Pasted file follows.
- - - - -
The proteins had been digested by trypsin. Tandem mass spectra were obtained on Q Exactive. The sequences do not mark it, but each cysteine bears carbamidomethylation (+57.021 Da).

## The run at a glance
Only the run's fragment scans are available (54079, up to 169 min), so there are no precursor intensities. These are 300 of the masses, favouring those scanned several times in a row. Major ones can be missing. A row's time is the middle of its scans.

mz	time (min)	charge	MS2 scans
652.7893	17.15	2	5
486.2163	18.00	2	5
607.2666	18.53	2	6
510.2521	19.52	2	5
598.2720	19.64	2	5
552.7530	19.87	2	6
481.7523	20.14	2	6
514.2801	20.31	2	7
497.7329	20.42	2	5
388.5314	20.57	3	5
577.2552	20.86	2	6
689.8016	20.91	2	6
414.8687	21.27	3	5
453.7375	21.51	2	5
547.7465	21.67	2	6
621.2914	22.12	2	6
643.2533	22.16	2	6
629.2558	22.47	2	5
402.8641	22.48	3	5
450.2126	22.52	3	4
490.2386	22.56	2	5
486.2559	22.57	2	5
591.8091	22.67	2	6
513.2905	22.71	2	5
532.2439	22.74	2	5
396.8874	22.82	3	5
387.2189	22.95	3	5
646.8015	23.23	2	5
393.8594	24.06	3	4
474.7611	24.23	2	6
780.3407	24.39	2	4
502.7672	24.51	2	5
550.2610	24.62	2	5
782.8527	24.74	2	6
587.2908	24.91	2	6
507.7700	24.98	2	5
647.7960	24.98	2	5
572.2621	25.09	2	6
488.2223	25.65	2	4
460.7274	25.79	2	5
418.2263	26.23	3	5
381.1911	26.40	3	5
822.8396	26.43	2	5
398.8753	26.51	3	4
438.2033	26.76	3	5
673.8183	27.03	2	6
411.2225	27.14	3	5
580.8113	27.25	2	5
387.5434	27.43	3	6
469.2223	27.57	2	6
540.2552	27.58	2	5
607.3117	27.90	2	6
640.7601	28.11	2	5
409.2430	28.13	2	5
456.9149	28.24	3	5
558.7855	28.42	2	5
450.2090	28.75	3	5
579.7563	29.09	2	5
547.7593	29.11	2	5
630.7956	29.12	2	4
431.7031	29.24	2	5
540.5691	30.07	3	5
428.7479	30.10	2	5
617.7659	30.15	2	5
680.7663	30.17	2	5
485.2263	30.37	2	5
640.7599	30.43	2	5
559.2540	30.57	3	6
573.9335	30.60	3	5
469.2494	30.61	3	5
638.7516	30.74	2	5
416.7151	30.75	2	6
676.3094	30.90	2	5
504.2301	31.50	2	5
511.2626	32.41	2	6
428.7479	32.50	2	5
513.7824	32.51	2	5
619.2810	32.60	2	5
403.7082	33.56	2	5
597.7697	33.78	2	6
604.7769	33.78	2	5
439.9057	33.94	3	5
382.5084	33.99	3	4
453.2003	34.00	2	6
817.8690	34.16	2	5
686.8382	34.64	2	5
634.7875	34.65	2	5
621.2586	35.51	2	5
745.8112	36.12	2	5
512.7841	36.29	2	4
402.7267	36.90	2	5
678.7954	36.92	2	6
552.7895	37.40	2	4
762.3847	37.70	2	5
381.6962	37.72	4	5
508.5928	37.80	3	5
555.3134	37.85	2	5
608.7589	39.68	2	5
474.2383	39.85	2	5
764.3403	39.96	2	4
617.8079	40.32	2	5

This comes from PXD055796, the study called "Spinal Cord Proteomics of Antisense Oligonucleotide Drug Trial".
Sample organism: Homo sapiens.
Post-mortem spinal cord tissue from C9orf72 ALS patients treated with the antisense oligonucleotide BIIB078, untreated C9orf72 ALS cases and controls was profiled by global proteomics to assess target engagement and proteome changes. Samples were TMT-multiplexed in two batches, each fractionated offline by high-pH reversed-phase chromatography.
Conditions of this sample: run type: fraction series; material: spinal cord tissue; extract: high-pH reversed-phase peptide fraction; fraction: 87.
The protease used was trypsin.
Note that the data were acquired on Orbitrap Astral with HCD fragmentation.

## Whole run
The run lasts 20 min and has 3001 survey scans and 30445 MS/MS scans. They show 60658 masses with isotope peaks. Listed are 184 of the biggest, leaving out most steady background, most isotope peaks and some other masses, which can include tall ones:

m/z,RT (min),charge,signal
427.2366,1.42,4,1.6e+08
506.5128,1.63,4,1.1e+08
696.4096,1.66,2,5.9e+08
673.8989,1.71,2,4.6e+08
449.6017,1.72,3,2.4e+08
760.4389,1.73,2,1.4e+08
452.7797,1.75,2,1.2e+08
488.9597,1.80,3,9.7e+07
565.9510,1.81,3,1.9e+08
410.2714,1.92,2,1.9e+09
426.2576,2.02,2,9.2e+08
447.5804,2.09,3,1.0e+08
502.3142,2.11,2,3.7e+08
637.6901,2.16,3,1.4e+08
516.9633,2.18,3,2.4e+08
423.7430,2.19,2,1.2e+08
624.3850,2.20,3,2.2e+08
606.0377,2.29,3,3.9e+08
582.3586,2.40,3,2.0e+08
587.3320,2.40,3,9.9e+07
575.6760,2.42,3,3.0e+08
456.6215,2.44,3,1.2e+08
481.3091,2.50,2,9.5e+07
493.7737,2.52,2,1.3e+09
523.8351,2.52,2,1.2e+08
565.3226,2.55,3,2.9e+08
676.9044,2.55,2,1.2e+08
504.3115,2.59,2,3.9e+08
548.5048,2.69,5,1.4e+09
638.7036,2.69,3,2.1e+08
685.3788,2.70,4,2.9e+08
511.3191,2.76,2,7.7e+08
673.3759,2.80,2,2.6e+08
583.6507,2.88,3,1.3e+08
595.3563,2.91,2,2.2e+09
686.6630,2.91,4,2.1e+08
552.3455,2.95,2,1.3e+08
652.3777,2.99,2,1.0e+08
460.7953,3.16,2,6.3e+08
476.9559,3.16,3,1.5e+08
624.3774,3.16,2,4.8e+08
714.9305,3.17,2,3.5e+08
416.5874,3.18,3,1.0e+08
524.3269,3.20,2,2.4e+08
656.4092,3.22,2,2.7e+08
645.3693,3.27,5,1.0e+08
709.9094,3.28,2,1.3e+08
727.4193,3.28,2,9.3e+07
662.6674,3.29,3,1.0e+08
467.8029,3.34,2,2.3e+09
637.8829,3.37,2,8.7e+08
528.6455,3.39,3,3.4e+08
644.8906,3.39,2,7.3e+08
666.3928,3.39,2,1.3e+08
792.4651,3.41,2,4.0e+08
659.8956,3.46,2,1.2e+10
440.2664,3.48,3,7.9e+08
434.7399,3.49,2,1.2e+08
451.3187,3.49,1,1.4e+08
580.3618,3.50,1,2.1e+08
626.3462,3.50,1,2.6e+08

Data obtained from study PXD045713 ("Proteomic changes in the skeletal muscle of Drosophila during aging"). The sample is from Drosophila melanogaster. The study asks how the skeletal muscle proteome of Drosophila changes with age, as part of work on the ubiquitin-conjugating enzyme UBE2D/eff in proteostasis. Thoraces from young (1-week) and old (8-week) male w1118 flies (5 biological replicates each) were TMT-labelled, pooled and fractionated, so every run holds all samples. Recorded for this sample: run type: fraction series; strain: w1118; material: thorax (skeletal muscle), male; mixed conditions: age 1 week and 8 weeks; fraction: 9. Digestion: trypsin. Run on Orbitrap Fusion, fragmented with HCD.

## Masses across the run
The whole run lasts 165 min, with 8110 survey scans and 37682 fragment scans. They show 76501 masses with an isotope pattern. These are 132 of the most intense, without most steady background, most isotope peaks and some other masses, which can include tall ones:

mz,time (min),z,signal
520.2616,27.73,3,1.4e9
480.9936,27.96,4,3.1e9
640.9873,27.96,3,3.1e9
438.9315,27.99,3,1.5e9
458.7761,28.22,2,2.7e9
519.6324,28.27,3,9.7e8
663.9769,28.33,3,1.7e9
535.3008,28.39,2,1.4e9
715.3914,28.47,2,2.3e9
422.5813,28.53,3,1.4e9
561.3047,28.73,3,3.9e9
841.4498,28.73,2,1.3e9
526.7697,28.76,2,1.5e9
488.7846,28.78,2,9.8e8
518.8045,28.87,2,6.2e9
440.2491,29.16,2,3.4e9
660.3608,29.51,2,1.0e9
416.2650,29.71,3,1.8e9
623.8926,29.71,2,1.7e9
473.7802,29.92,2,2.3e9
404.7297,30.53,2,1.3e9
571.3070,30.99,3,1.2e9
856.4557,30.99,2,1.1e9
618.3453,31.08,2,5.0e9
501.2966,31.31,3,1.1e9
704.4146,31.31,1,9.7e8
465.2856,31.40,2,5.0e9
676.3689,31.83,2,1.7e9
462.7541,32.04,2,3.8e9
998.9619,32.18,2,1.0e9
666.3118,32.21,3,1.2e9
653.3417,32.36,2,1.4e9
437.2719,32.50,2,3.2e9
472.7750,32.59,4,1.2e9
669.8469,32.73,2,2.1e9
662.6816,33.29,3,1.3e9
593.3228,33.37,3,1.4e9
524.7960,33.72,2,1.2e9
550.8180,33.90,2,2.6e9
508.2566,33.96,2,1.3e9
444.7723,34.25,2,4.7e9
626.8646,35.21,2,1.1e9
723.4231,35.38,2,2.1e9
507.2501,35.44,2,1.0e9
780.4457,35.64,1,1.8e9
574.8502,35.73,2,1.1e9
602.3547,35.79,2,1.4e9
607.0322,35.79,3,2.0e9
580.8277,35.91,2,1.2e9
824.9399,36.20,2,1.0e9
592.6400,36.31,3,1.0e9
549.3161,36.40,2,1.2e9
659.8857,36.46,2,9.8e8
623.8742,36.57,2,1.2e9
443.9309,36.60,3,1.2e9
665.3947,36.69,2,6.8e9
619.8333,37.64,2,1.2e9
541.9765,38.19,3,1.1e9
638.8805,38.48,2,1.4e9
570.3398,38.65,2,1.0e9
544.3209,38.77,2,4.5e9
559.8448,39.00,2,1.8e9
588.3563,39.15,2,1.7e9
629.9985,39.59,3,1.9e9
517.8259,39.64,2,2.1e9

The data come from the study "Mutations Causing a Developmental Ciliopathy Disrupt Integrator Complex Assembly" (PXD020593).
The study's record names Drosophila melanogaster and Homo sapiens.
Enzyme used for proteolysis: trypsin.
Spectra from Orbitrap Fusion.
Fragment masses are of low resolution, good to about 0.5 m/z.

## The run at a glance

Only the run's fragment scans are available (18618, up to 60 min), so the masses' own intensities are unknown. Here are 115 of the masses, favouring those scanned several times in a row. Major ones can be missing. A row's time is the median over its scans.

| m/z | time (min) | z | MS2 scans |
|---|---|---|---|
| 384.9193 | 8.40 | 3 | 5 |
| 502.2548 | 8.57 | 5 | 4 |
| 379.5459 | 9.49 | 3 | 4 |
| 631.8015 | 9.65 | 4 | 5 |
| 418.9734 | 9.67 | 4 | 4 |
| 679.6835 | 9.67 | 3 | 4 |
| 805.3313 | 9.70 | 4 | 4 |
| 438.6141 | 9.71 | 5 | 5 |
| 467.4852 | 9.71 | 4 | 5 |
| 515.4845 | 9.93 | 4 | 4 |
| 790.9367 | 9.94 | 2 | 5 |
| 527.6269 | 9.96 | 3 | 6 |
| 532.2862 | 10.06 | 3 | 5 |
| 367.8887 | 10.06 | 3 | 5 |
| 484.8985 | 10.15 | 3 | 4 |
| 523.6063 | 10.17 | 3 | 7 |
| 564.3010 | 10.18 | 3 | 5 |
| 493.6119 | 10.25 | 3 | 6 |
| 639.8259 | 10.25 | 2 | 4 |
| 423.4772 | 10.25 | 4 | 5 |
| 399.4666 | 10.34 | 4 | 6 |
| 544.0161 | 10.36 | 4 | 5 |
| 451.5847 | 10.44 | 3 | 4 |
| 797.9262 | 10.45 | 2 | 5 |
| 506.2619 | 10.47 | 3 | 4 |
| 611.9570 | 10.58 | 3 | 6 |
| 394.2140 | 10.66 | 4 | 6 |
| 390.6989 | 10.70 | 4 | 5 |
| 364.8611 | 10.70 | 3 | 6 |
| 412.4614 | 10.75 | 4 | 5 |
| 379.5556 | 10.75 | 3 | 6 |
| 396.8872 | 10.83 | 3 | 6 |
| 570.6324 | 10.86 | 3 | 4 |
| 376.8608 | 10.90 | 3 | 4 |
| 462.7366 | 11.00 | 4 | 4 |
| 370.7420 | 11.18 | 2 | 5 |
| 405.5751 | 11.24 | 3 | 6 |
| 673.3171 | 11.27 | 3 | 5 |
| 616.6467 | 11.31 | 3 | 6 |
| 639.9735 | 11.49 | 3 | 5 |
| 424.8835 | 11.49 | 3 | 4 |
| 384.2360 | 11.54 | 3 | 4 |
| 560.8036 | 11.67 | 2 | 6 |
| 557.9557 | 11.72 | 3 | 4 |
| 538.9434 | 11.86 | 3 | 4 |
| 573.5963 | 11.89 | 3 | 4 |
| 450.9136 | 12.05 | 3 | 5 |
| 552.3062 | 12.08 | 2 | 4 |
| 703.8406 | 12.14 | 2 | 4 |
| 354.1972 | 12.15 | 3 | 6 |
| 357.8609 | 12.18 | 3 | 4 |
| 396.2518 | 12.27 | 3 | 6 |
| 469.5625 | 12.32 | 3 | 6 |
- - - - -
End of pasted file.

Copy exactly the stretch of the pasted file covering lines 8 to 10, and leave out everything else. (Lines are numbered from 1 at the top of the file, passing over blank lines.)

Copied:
510.2521	19.52	2	5
598.2720	19.64	2	5
552.7530	19.87	2	6